The Passover holiday begins the evening of April 16 and lasts until the evening of April 23, and Jewish SHSU students and professors are preparing to celebrate the event.
The history of Passover dates back to the history of Israelites living in ancient Egypt. According to the book of Exodus, the Jewish people were slaves under Egyptian rule for more than three centuries.
In the year 2448 on the Jewish calendar, or 1312 B.C. according to the modern one, the Hebrew prophet Moses traveled to the capital city Thebes to convince the Egyptian Pharaoh to release the Jewish people. When the Pharaoh refused, God cursed Egypt with various plagues, including turning the Nile River into blood, and creating infestations of pests such as frogs and locusts.
When the Pharaoh still refused to release the Israelites, Moses received preparations from God concerning the final plague. In order to escape the plague, people in Egypt were to prepare a meal of lamb and then smear the lamb’s blood above their doors.
The firstborn son of any family who did not obey the edict would die, but the spirit of God would “pass over” the homes that followed the commands. After the Passover, the Pharaoh finally relented and let the Israelites go.
Sophomore Jason Plotkin, president of the Jewish student group Hillel, said the custom of celebrating the Passover is the most celebrated Jewish event of the year. During the first two evenings of Passover, a ritual called the Seder takes place, in which the family gathers to eat a special meal and retell the story of the Jewish exodus.
“Throughout Passover, Jews who keep the Passover refrain from eating chametz (leavened products) such as breads, and the reason for this is because the Israelites were in a rush leaving Egypt, so the bread had no time to rise,” Plotkin said.
During the Seder, a special meal is prepared called the Seder plate, with each item on the plate meant to represent the dispersion of the Jewish people from Egypt.
The Seder meal includes parsley and other greens for renewal, a mixture of fruits, nuts and wine called haroset for labor, bitter herbs such as horse radish to represent when life becomes bitter, a roasted egg called betza for free will sacrifice to the temple, a sheep shank bone to symbolize the lamb that was sacrificed, salt water for the tears of the Jewish people and Matzoh bread for the unleavened bread the Israelites ate while fleeing Egypt.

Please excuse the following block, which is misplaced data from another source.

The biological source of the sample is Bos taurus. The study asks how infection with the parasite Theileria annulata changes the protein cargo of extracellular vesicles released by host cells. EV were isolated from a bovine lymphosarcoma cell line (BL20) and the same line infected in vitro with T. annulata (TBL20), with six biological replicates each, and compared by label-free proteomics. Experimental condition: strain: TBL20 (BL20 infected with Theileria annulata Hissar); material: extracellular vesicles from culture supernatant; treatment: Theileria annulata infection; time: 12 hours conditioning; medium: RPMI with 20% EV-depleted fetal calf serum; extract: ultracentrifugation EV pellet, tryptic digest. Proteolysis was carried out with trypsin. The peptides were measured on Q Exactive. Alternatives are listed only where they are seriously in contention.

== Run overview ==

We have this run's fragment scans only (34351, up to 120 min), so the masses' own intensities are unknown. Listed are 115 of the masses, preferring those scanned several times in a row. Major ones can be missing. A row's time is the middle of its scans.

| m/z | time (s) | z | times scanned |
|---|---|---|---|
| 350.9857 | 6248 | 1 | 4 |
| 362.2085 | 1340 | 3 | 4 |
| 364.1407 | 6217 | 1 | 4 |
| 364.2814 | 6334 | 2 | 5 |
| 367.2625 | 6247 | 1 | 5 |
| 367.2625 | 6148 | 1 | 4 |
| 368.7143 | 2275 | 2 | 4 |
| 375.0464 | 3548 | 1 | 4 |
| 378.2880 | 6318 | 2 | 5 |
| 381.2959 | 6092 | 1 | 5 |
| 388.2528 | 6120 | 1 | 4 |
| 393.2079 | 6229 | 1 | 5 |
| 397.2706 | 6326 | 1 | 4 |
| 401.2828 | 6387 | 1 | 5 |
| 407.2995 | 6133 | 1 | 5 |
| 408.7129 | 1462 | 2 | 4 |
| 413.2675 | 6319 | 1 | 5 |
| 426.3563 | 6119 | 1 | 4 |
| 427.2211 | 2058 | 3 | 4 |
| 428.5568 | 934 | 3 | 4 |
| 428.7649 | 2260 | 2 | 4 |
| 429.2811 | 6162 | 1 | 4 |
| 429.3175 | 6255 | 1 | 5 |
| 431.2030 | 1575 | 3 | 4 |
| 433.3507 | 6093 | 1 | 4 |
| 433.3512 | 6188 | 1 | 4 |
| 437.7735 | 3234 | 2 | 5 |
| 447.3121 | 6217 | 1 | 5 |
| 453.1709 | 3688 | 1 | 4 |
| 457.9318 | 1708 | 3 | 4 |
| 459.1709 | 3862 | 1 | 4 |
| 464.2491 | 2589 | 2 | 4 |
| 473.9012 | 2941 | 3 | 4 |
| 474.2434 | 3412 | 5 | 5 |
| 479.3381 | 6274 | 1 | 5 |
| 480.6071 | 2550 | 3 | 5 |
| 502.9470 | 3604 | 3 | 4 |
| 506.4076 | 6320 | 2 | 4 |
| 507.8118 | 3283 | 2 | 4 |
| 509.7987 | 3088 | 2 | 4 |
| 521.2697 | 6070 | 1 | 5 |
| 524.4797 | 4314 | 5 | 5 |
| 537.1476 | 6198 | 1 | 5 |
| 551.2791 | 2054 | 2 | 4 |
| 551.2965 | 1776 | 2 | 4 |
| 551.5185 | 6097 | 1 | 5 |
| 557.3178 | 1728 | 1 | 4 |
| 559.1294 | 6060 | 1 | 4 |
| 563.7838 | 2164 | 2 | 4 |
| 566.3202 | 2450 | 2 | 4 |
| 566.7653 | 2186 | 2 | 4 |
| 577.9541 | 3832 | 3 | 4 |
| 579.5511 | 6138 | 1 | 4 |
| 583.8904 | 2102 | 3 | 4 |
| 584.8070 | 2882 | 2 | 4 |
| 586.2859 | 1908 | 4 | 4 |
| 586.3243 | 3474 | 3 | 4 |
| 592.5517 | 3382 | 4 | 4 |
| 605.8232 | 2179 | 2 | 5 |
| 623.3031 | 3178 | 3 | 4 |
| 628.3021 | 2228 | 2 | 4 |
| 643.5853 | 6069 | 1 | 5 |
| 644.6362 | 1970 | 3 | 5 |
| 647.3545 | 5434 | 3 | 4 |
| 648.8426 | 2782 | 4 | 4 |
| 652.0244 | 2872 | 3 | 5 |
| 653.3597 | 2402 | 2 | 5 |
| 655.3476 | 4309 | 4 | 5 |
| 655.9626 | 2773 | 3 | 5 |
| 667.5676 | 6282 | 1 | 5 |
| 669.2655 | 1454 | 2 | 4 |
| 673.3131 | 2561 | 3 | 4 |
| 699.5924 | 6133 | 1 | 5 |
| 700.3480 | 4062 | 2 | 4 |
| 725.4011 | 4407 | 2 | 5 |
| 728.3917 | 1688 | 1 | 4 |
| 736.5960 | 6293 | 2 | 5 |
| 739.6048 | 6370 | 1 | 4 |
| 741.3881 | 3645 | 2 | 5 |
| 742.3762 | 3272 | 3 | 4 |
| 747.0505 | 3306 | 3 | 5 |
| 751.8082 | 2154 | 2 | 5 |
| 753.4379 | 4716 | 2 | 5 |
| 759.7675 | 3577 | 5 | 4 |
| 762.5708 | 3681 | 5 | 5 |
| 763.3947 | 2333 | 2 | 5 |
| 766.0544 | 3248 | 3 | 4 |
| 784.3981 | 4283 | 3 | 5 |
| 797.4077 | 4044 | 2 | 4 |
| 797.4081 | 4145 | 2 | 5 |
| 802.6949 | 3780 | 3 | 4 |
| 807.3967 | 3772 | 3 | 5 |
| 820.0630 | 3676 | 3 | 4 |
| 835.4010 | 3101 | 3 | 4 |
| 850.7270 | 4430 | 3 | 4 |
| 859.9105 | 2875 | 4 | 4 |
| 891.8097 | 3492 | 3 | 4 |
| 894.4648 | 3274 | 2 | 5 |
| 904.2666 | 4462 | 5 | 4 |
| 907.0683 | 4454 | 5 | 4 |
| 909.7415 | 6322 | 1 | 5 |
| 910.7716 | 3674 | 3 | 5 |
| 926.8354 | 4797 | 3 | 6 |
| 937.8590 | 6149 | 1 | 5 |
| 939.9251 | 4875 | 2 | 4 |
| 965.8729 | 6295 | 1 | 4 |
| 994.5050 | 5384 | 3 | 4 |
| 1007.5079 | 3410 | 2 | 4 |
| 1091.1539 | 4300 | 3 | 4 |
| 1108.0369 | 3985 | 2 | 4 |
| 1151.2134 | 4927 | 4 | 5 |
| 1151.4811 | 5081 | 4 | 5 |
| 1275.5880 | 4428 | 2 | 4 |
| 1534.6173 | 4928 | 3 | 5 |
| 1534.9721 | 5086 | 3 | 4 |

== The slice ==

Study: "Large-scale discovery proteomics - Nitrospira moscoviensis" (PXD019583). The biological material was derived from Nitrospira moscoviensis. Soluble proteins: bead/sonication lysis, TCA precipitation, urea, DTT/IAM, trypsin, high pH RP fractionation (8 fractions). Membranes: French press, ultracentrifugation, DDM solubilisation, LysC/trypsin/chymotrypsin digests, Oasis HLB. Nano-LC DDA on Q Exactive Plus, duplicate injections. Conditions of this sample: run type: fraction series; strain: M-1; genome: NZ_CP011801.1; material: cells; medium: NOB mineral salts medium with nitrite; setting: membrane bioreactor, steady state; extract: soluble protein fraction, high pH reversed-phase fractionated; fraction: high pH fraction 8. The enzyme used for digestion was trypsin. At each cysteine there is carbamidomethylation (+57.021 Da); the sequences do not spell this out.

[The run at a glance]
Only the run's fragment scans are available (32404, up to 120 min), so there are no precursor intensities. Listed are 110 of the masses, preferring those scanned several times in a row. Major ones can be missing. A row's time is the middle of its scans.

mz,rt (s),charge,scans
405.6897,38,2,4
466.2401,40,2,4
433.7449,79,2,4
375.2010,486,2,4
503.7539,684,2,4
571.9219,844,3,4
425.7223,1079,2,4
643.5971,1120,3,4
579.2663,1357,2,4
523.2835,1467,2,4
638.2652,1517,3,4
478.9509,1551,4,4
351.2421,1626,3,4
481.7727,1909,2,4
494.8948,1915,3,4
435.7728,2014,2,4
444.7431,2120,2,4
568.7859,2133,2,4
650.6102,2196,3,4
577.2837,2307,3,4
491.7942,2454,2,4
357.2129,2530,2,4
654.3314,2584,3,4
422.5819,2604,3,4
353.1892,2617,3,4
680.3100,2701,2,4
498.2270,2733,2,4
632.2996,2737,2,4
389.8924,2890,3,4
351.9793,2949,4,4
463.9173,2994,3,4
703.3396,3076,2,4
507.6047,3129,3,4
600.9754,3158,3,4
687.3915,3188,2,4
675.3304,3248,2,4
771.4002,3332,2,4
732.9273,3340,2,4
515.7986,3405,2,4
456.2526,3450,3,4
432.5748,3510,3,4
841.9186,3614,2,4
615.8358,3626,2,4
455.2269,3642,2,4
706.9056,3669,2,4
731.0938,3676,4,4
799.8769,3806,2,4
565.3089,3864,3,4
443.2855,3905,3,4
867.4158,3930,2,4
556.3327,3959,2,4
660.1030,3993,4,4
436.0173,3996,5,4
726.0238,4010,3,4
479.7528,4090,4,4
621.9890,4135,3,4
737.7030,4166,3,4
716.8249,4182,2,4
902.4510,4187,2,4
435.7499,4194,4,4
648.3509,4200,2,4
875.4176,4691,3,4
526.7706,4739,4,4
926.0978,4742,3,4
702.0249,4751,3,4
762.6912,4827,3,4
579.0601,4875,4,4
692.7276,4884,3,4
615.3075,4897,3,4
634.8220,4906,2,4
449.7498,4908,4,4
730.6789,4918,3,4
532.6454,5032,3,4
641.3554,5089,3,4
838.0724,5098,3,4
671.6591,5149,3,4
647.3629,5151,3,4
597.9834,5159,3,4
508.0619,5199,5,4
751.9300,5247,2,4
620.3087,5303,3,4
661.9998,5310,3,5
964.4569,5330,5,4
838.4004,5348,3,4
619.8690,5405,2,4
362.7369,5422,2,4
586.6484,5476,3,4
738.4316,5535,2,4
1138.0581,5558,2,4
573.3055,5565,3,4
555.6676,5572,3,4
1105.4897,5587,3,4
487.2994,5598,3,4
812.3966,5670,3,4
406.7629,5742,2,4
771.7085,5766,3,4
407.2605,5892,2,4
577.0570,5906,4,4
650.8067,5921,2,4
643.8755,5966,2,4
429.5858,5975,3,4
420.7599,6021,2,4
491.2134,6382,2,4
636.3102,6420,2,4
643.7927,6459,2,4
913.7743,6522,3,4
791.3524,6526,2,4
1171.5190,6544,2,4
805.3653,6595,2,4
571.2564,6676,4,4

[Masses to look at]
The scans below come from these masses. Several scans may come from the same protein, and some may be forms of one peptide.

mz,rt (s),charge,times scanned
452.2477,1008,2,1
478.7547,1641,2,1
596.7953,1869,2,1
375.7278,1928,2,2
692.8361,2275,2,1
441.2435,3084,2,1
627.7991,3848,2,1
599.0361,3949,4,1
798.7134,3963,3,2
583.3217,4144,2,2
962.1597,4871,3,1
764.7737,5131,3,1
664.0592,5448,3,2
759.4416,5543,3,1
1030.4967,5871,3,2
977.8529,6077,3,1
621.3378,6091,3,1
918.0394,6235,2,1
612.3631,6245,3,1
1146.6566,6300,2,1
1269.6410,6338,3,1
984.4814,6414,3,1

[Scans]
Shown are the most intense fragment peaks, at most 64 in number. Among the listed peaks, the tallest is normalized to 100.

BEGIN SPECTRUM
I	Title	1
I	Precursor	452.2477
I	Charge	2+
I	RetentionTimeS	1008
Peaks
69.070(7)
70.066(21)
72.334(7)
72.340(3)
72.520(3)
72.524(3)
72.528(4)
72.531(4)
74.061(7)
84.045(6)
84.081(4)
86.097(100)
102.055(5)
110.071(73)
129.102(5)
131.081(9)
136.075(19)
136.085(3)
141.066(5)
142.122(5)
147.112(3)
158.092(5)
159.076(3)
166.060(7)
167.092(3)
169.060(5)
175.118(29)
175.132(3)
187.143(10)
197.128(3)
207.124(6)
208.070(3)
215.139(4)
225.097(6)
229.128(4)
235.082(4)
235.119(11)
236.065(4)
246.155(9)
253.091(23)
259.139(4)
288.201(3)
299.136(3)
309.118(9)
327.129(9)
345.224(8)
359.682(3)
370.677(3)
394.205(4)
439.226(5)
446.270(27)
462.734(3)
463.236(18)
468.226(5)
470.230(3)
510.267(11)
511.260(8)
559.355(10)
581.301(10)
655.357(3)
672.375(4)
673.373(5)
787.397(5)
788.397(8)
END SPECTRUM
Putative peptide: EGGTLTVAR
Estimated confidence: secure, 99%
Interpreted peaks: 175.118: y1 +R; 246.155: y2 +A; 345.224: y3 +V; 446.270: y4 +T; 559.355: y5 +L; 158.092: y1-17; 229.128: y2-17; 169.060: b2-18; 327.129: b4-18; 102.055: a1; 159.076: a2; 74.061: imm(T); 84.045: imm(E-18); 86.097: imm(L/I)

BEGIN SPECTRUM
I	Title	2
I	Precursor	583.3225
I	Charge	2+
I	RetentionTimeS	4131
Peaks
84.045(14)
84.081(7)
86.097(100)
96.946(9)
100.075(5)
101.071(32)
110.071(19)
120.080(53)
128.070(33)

Plotkin said his family spends the holiday singing songs in Hebrew and reciting prayers, such as the traditional blessing of the wine. He said his family takes turns reading a paragraph of the account from Exodus, with many family members reading a specific paragraph reserved for them.
“The actual Seder itself is my favorite Jewish event of the year because our family has many traditions that I look forward to year after year,” Plotkin said.
Sophomore Amy Mabel said that this Passover, her roommates will be attending her family’s Seder in order to learn about the holiday from a Jewish perspective.
“We read the story of Passover, but we also explain so that people who are not Jews who come to our house can understand it,” Mabel said.
Mabel said she hopes people will learn more about Passover and its place in Jewish history.
“Personally, I like to know about everyone’s traditions because that’s important to me,” Mabel said. “So I think those interested in learning about anybody’s culture should respect other people’s traditions and inform themselves.”
Associate Dean of the College of Business Administrations Mitch Muehsam said Passover is a reminder to him of how to treat other human beings with respect.
“To me, the celebration of the holiday is recognition of what the holiday is meant to mean, and how it helps you be a better person,” Muehsam said.
Muehsam said that from the Jewish perspective there is no real connection between Easter and Passover, and that Passover is a time to reflect on history. Since Huntsville does not have a large Jewish population, he said there are only three things he and others can do, reflect privately on Passover, meet with a group of friends, or leave town and visit with family or another community that does have a large Jewish base.
Muehsam added that Jews tend to view Judaism as a way of life and not as a religion. He said the holiday is intended to be a reminder of what occurred in the history of the Jewish people.
“We would not in any way put people in a place that we were in,” Muehsam said. “The value of freedom, the value of the right to follow your own faith and we should respect other people’s desire to follow their own faith.”